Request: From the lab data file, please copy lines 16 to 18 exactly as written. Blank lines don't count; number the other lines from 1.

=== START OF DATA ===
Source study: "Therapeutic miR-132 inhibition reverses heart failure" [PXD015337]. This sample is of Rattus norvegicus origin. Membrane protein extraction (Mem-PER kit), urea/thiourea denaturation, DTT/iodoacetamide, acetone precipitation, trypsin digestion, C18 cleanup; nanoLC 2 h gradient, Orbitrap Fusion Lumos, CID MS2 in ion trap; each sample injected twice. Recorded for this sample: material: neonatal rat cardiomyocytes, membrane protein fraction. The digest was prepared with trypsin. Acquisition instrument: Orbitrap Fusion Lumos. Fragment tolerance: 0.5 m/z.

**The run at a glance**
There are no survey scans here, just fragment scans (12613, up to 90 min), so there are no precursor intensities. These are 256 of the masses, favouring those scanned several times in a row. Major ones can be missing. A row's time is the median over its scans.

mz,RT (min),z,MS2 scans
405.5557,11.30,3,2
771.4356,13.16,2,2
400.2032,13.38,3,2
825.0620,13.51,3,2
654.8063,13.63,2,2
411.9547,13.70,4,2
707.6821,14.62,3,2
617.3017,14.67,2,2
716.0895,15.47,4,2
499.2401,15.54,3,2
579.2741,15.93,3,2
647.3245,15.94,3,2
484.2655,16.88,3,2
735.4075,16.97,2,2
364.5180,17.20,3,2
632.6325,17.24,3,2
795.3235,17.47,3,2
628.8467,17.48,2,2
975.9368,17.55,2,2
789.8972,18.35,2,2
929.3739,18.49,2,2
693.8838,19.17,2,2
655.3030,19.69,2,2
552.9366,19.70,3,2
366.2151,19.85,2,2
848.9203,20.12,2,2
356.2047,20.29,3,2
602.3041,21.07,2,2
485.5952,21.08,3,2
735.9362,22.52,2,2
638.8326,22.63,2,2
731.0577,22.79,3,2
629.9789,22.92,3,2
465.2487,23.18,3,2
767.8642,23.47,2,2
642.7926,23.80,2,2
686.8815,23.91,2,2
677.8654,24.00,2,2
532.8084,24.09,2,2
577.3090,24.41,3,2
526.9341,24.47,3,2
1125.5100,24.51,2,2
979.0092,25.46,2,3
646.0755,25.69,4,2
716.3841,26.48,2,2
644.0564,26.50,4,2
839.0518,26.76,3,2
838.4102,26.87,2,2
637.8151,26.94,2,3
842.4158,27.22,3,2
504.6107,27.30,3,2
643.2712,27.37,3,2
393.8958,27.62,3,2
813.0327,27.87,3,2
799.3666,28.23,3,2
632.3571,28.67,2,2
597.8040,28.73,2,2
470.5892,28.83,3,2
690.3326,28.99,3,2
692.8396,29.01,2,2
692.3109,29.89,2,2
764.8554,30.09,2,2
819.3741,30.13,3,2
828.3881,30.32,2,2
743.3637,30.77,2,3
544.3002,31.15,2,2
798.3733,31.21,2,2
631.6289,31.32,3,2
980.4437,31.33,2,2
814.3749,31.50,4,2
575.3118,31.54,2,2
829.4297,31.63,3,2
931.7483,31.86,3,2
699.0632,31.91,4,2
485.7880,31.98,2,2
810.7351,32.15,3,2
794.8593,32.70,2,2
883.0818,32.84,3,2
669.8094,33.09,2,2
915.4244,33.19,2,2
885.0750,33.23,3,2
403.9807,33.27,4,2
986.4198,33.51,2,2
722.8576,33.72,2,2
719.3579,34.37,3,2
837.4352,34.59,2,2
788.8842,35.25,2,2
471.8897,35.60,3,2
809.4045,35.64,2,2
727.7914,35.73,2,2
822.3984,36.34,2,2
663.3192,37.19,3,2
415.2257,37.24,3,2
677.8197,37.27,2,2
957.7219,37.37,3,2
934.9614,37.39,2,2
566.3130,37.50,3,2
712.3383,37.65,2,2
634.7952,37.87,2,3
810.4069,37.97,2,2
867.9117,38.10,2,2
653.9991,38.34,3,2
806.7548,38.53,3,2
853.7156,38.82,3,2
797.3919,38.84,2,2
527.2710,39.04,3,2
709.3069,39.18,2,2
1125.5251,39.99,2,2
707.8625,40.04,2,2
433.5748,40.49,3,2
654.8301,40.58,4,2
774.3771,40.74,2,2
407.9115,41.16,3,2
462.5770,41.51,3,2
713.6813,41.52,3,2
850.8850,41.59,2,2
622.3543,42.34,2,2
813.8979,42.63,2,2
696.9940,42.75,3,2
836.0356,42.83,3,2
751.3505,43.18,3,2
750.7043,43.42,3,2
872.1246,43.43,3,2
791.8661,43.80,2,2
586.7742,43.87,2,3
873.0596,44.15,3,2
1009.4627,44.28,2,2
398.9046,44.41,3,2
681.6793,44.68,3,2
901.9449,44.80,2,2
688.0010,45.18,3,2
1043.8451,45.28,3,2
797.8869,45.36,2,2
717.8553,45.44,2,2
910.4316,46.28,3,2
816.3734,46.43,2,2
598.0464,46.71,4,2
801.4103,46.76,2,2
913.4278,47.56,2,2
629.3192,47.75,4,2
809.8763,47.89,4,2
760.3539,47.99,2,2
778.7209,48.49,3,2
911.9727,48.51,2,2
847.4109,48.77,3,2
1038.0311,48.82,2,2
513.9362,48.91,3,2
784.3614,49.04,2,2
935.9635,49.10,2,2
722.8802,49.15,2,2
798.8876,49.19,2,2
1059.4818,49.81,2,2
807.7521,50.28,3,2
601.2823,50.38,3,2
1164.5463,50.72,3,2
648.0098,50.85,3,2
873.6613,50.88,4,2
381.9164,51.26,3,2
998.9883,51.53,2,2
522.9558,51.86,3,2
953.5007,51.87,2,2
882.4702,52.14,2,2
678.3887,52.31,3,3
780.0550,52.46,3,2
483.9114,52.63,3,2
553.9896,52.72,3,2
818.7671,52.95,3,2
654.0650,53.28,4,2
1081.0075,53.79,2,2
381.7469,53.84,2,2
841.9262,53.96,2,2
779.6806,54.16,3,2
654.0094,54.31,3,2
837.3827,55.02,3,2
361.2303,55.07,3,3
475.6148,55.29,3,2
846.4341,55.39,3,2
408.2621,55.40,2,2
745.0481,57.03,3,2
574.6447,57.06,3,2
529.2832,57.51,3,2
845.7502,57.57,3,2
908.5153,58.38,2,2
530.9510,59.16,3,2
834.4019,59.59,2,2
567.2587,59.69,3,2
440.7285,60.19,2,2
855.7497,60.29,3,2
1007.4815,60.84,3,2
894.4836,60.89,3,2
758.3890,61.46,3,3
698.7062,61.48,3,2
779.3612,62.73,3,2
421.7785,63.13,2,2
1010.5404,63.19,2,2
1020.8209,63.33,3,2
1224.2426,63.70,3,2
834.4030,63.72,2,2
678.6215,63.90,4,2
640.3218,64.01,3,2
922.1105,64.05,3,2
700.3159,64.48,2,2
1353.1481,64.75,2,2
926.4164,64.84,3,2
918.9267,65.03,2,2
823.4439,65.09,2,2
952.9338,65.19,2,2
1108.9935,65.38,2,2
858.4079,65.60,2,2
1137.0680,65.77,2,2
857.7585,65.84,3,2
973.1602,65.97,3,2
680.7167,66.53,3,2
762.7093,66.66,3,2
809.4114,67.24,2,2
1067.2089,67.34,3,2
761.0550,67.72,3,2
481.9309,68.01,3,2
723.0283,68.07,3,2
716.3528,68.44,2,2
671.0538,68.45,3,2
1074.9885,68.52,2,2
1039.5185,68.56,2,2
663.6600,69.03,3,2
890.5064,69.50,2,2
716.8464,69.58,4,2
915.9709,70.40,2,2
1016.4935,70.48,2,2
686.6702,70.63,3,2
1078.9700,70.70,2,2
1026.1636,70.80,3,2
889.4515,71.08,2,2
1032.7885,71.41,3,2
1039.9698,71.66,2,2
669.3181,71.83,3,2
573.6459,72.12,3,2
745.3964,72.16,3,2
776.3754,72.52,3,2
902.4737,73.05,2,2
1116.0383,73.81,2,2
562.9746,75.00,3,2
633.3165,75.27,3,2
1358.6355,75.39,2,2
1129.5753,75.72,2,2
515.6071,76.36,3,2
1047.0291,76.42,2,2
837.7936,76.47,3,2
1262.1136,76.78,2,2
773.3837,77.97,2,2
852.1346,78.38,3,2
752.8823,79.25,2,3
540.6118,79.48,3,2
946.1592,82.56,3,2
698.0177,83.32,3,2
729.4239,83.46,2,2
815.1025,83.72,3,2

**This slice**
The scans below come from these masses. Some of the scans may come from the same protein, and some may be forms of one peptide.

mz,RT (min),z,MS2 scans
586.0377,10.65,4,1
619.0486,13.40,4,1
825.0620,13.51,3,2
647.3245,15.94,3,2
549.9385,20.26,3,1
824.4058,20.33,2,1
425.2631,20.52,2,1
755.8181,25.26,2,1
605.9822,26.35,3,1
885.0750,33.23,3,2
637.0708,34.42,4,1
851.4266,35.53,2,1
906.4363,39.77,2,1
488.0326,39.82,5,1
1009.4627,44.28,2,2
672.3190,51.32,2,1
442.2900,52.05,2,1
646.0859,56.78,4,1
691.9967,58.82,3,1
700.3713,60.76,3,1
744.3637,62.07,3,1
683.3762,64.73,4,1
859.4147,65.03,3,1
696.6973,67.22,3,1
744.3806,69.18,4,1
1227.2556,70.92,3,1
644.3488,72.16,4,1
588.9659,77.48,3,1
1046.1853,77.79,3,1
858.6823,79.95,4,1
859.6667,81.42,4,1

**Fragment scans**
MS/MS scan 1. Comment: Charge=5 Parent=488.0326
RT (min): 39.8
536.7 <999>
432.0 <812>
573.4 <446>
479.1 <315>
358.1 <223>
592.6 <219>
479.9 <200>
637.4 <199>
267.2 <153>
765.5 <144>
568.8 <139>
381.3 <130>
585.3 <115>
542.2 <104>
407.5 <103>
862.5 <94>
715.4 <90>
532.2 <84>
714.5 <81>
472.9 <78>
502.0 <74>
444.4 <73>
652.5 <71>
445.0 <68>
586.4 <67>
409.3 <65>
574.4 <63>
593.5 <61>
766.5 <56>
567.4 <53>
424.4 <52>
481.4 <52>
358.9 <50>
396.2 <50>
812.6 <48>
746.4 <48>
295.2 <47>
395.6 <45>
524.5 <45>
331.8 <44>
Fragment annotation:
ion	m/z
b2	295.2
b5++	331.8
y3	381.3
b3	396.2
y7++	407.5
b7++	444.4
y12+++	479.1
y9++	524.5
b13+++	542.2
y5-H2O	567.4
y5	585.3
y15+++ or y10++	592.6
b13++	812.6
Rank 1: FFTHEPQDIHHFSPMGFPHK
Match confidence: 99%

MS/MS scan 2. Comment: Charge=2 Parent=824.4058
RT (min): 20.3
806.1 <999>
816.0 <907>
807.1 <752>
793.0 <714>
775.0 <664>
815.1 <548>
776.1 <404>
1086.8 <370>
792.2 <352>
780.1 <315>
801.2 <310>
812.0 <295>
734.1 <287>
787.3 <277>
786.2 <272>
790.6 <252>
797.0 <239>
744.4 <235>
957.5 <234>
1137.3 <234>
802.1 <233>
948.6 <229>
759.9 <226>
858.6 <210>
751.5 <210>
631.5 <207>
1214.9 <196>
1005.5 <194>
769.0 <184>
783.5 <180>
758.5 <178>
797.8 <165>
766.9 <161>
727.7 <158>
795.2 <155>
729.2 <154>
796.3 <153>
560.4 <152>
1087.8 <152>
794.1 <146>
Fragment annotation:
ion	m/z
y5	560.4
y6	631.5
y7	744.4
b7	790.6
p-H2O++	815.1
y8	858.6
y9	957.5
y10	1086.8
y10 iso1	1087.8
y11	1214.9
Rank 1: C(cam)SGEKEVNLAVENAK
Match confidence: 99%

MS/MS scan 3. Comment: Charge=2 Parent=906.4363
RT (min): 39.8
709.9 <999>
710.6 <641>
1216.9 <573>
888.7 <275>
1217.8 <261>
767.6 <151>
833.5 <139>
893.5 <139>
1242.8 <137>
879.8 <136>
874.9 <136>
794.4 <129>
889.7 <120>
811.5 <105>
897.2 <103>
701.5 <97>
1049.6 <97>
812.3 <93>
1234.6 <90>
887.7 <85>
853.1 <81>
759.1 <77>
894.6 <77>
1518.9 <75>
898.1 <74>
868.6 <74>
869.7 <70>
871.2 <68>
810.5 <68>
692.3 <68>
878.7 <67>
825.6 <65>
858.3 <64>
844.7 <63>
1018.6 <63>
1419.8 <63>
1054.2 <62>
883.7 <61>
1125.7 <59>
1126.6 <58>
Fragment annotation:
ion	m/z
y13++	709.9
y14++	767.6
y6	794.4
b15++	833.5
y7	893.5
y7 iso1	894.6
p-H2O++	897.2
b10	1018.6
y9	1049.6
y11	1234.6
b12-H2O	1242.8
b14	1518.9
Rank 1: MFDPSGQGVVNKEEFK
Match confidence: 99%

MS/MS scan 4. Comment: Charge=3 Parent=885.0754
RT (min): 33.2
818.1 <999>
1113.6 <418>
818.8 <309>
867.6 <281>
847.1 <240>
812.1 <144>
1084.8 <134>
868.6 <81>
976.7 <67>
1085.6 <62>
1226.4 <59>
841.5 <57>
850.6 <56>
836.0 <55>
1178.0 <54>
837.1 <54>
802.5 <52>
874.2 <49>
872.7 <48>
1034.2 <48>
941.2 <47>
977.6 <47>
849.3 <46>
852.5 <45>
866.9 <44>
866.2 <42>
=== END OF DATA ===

647.3245,15.94,3,2
484.2655,16.88,3,2
735.4075,16.97,2,2